TetonsI have been thinking (I know, dangerous right?), what is the fundamental issue we see in our pharmacy workforce? I think at least in part, it is the lack of a higher standard. This starts with pharmacy leadership (and to a certain degree, corporate or hospital leadership – depending on your situation).

I once again, sit at the foothills of the Teton Mountain range. It is my place to recharge and slow down. It gives me time to think about what I want out of life. Maybe it is the fresh air or beautiful view around me (the picture was taken just now as I write this article), but the concept of a higher standard came to me as I read some passages from a book that references Gandhi, and no I will not be changing my clothes to hand spun cloth in the near future, but I love the idea of living a single standard in life.

One saying I have heard and teach my kids is to be the person in the dark as you are in the light. As related to the working world, if you wouldn’t do it when your boss is looking, then don’t do it when he or she is not looking. This is critical, because I have seen many times (is caught a better word?) a staff member saying or doing something they shouldn’t because they did not think I was watching. My concern is what do they do when they know for sure no one is watching? The heart of this issue and the person most affected by this is our patient. They are the ones that suffer when we do not do what we are supposed to be doing or perhaps what we could have done to prevent an error or other problem.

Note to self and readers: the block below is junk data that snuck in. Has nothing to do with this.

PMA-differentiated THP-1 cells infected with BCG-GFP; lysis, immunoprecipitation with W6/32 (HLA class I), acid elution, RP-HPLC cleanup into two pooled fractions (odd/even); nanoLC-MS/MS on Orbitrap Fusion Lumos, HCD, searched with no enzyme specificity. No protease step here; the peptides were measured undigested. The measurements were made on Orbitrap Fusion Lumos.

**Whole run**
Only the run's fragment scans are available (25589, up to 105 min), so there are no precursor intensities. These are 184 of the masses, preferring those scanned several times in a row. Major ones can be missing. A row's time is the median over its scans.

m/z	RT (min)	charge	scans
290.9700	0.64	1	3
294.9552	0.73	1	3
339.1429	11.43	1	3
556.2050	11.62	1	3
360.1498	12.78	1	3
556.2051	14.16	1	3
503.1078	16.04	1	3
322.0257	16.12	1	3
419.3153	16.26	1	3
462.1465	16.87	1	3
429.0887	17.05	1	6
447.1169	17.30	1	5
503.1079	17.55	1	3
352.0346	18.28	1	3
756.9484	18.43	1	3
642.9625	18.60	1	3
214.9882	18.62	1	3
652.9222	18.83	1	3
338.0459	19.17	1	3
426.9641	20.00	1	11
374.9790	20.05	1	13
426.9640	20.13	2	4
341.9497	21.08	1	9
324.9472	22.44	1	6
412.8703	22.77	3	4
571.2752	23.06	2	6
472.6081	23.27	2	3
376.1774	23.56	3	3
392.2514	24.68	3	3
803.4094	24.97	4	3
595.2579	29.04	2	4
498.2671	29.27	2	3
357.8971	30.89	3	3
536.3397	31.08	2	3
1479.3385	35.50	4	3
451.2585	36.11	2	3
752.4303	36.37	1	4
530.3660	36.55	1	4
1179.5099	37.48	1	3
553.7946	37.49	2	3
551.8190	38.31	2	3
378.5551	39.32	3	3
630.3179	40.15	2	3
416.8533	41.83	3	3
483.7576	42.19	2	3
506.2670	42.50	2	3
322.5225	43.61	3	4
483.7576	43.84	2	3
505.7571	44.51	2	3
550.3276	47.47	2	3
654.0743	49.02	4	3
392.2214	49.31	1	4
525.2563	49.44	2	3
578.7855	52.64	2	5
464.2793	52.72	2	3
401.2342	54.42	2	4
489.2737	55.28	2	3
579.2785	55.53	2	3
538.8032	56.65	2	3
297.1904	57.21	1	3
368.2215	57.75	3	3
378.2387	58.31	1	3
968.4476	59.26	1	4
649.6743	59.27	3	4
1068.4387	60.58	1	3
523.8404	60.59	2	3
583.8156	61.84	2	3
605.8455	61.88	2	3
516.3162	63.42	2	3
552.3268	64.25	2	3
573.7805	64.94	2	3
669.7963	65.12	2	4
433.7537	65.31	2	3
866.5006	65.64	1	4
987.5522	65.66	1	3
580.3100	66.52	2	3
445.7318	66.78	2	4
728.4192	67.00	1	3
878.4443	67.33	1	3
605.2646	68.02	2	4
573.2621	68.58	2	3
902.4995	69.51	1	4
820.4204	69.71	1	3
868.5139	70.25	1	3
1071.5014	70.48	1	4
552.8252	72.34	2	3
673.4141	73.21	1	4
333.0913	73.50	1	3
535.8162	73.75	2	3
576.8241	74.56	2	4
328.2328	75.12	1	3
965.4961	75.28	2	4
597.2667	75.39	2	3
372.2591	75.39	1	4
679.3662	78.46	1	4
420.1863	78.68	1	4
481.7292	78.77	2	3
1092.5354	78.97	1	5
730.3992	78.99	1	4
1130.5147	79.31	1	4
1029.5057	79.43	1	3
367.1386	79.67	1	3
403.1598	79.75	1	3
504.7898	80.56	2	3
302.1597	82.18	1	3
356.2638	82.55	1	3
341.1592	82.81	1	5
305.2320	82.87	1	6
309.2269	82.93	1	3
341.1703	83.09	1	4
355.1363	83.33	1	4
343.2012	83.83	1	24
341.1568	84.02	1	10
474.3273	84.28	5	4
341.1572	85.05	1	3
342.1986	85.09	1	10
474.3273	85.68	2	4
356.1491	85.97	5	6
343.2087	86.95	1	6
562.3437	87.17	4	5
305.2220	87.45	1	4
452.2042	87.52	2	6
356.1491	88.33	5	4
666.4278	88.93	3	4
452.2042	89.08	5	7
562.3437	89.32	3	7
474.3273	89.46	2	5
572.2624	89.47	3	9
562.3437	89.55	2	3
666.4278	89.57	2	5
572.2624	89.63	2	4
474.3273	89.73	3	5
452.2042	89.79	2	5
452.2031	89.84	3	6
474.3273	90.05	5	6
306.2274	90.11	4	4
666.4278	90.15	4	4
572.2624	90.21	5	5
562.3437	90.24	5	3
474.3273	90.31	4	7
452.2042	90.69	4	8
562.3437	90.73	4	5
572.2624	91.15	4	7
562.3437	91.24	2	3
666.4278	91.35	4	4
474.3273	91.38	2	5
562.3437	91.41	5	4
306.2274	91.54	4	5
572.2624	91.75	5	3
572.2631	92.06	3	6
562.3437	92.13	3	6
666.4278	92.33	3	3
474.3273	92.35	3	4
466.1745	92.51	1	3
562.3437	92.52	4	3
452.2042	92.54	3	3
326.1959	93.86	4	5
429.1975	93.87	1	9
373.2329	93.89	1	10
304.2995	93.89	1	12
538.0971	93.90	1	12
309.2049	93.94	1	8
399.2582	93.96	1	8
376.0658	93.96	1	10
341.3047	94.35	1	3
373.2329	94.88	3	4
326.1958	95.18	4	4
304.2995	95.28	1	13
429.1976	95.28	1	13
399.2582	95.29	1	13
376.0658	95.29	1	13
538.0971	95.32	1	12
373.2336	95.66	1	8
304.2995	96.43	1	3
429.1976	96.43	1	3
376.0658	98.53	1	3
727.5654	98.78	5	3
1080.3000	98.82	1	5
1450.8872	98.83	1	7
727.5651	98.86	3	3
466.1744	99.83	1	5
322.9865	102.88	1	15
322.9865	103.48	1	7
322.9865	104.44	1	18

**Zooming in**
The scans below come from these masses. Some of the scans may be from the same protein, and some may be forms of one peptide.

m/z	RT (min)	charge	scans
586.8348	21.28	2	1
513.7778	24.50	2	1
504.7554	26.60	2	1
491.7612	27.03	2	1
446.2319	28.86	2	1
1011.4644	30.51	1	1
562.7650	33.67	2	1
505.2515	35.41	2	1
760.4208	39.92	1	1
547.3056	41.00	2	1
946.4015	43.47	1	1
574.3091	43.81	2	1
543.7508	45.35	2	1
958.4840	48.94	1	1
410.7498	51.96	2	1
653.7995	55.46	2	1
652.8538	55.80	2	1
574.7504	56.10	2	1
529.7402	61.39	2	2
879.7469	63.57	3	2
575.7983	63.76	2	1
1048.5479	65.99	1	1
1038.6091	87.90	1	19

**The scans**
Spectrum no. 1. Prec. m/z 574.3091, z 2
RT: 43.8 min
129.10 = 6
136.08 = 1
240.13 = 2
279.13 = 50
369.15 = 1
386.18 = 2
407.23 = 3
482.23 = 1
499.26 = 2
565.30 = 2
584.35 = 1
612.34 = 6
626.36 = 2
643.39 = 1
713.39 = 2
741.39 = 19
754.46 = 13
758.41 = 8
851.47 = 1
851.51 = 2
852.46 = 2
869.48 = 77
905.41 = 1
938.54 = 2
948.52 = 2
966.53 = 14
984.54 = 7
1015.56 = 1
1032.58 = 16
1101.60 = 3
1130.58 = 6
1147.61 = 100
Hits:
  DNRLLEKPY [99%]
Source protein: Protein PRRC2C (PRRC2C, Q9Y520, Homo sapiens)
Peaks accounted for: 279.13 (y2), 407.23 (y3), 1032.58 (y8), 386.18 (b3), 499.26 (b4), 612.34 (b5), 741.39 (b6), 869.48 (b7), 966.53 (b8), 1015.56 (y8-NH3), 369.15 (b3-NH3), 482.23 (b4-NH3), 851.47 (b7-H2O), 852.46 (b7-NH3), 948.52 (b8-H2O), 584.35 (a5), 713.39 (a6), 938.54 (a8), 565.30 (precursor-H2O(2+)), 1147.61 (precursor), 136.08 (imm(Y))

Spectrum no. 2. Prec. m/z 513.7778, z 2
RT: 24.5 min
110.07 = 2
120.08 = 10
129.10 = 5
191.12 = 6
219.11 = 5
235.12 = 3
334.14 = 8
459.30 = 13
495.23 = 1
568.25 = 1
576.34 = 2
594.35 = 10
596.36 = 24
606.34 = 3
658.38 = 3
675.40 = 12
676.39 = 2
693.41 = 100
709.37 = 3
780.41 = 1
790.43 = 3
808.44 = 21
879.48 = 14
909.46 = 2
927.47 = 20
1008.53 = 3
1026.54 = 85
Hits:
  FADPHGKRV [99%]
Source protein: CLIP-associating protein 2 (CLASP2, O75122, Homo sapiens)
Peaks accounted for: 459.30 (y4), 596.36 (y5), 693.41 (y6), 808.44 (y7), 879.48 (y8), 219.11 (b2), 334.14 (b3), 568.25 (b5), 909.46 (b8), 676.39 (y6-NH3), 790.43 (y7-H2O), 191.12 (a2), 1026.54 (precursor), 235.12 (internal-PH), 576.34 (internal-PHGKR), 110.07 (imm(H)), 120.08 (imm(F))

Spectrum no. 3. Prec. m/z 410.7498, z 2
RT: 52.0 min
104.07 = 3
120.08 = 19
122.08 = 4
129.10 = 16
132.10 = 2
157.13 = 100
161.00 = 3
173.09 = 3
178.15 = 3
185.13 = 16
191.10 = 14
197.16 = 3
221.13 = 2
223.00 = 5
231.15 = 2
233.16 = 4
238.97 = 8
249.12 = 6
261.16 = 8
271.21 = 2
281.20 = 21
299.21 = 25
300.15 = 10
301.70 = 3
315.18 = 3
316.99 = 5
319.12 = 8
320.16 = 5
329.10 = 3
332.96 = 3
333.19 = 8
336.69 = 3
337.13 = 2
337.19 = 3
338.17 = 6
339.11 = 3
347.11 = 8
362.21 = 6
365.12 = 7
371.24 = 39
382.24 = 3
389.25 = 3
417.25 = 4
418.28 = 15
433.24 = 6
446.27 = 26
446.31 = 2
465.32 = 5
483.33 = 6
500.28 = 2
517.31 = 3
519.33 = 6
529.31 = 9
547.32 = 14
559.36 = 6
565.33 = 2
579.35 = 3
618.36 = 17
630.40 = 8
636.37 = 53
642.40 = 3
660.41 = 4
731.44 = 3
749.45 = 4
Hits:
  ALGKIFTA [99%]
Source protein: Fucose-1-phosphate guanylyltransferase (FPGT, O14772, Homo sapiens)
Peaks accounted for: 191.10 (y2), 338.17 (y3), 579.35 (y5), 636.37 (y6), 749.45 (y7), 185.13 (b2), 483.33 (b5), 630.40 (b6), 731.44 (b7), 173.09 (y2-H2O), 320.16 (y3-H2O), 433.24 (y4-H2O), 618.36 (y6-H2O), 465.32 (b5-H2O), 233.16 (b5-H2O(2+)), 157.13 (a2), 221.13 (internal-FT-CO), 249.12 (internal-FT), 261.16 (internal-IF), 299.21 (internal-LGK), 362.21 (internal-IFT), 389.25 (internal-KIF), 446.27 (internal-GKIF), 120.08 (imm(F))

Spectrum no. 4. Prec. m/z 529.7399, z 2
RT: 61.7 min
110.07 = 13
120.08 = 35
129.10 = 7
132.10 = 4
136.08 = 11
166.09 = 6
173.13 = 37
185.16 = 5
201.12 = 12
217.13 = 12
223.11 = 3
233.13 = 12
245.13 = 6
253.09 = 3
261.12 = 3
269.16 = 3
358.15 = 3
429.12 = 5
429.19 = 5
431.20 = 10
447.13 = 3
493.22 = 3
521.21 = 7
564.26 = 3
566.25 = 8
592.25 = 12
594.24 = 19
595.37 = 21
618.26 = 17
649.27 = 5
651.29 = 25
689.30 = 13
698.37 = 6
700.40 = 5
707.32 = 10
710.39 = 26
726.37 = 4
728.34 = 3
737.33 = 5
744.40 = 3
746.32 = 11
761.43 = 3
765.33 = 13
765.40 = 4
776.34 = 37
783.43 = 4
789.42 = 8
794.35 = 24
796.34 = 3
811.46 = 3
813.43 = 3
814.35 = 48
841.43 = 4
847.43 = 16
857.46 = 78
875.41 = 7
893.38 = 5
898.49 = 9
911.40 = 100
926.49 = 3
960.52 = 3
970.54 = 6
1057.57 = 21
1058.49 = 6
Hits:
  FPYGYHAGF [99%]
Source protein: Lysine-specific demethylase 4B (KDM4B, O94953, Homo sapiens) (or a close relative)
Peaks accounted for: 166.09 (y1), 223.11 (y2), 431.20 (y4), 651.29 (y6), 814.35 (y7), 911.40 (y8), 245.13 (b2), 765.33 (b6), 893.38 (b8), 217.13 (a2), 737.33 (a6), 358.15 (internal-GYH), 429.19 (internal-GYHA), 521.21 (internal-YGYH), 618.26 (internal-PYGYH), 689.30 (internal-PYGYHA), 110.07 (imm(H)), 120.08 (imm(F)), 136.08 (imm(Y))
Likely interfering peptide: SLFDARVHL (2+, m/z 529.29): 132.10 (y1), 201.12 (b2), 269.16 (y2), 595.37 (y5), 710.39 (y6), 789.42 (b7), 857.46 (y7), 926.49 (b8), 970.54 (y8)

I have always found that being honest in my dealings has been something that not only I can be proud of, but also something that inherently as human beings we see and know in others when they are the same way. Even if you are not caught, somehow others feel or know things are not right. I don’t mean to be philosophical, but I think you have felt it before, you may not know exactly what it is, but you know something is wrong.